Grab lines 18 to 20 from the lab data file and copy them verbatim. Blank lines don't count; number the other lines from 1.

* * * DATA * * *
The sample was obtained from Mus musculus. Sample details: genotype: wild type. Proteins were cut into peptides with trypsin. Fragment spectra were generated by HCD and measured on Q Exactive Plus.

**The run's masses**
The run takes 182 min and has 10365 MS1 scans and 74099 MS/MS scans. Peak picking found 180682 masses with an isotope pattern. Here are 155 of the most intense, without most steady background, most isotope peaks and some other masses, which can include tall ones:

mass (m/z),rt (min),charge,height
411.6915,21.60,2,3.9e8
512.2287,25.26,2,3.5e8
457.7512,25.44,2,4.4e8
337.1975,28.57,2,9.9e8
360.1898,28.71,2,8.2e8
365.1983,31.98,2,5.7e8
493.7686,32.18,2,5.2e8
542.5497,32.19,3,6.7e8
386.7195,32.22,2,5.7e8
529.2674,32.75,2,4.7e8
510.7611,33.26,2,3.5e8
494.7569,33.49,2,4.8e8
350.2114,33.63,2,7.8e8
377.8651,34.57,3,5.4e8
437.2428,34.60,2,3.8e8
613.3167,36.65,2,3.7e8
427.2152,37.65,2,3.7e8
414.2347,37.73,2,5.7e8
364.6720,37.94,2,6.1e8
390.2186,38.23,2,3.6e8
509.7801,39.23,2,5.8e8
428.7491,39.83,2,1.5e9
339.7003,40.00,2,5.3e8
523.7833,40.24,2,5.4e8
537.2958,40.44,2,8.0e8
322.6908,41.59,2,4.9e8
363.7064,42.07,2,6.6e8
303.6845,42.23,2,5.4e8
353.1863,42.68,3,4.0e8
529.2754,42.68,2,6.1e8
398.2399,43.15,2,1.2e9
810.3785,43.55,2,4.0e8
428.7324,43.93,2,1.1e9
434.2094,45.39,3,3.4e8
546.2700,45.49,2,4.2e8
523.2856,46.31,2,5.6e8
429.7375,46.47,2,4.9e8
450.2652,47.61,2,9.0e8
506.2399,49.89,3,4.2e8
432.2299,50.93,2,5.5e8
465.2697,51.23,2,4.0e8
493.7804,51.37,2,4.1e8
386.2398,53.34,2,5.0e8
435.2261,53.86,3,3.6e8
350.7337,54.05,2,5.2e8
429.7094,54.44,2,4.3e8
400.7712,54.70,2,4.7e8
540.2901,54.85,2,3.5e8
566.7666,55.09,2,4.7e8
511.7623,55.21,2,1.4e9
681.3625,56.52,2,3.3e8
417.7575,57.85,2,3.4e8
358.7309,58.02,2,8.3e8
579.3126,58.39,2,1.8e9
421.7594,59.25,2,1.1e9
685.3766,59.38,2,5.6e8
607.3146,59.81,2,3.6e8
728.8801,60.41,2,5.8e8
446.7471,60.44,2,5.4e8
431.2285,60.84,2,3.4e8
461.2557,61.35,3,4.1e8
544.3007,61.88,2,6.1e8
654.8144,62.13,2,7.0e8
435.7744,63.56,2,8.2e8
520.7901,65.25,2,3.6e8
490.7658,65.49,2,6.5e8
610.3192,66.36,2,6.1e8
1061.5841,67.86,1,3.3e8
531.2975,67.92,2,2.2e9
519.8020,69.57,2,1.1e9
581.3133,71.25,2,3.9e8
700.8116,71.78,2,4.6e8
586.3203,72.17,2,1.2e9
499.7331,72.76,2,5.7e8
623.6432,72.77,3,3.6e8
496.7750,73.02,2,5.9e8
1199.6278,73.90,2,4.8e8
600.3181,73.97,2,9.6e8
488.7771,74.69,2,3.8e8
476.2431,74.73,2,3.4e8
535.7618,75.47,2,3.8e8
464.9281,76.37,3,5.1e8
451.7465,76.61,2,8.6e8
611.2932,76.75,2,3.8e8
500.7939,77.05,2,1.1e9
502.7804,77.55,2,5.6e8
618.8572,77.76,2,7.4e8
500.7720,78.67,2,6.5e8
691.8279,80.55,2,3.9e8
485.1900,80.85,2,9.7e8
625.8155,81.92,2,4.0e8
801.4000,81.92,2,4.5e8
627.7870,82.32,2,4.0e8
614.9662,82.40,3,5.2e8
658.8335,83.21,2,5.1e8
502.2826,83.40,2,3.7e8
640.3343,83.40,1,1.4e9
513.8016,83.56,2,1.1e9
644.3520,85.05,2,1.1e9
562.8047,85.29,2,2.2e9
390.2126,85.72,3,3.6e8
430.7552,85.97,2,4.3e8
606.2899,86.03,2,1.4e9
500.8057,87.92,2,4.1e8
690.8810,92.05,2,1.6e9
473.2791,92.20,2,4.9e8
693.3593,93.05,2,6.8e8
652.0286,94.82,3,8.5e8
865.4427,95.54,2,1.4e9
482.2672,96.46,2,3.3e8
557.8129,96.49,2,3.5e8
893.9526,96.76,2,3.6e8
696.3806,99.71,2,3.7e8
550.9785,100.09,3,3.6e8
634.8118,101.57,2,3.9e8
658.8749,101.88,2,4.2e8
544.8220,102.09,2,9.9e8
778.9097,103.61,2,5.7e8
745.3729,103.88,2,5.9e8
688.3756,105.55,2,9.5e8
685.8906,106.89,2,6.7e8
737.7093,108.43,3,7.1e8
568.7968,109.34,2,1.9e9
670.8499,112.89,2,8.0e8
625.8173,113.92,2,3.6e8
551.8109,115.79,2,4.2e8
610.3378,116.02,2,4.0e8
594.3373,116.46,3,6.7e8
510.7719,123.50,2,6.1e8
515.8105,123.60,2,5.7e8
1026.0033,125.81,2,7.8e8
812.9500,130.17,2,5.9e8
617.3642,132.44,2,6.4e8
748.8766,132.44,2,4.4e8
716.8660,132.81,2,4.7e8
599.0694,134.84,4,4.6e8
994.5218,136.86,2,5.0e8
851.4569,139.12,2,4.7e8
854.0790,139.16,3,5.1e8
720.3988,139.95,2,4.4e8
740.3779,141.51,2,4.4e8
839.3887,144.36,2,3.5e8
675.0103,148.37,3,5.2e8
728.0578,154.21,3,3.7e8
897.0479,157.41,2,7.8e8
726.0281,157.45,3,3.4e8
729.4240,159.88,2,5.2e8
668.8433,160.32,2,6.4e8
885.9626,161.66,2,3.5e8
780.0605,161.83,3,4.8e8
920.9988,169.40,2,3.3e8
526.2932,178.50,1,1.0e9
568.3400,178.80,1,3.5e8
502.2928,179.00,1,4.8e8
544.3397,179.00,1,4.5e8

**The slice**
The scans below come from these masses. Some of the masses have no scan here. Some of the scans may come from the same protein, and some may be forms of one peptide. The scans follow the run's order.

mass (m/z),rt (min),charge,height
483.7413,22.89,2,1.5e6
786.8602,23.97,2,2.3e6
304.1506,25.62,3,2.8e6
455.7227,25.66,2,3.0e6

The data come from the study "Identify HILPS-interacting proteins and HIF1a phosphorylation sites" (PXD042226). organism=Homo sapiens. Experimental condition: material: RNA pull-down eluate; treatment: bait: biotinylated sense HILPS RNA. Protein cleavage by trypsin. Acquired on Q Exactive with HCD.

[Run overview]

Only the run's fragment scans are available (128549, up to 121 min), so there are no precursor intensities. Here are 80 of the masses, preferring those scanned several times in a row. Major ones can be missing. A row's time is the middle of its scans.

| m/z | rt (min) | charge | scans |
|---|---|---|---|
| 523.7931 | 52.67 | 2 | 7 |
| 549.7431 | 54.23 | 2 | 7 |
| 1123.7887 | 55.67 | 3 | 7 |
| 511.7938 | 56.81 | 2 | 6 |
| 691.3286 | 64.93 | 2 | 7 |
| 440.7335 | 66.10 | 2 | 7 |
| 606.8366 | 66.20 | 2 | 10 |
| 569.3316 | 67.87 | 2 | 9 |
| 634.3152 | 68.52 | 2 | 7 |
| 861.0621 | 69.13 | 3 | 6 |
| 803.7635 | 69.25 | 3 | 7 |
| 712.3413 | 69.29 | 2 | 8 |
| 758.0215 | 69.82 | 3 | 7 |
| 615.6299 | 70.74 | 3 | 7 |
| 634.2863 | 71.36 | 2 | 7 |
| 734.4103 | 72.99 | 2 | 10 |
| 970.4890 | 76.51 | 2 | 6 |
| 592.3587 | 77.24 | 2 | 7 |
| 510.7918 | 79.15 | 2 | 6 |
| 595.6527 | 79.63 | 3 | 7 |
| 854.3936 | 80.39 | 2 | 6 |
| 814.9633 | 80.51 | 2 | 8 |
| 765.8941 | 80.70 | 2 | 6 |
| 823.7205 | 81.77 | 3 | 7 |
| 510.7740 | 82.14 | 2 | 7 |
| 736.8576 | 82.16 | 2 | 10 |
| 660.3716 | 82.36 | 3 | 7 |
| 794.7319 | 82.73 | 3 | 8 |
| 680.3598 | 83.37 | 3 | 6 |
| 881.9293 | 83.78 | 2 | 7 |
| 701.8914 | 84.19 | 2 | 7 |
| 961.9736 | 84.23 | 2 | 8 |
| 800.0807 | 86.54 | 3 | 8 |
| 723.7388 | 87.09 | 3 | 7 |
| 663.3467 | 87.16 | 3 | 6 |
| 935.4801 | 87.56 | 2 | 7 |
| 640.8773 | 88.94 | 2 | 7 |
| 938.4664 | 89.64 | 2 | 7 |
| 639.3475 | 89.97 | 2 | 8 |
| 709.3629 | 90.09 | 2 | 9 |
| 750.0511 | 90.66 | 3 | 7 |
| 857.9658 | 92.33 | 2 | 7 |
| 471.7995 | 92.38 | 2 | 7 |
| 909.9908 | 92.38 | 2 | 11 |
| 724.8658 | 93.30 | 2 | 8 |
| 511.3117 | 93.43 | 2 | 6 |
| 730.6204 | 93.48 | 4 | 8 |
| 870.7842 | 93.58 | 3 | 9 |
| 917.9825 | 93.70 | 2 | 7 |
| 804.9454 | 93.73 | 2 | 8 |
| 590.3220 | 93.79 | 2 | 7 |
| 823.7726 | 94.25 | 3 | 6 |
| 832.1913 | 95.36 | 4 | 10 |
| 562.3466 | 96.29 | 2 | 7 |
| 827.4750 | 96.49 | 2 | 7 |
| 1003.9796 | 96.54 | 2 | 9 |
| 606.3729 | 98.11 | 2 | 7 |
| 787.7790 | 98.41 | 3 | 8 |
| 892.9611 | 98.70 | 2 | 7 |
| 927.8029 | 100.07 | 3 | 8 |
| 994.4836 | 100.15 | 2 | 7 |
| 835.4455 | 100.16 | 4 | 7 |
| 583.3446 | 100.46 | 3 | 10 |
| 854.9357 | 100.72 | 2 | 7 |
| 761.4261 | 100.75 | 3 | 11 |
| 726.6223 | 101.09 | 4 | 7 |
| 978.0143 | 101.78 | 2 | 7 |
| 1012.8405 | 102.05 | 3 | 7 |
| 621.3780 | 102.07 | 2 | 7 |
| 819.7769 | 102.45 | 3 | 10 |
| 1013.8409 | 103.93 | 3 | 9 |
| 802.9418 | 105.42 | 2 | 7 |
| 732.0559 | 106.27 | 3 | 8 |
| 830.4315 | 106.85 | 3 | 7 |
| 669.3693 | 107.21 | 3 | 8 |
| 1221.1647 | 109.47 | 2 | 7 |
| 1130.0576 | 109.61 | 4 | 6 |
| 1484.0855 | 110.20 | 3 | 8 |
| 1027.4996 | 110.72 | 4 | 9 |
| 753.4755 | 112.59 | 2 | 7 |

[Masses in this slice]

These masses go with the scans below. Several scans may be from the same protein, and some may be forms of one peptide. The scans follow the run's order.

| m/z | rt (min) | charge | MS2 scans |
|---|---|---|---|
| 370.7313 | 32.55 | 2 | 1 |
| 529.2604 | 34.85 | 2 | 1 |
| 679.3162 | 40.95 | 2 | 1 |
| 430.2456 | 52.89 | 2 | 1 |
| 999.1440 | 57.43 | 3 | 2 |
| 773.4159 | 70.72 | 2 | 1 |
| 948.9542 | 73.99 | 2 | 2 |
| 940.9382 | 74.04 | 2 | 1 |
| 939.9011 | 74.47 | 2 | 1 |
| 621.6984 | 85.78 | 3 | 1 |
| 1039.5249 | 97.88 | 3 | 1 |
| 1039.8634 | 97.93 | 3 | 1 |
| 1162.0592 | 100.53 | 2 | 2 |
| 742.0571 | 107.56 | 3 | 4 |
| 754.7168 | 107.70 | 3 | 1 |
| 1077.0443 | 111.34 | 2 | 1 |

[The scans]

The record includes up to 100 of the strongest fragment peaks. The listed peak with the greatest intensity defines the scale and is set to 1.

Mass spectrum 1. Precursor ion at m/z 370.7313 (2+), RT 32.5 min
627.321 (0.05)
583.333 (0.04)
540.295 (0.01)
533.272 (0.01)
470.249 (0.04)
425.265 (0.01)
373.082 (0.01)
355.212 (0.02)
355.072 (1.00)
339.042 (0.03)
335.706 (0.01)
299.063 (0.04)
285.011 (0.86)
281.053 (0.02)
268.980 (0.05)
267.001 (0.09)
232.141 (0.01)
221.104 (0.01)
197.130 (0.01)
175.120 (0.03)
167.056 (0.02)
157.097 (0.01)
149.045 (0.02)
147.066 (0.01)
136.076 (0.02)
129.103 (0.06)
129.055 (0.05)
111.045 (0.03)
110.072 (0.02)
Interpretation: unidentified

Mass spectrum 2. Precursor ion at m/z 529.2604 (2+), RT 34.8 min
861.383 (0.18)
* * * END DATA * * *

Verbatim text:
377.8651,34.57,3,5.4e8
437.2428,34.60,2,3.8e8
613.3167,36.65,2,3.7e8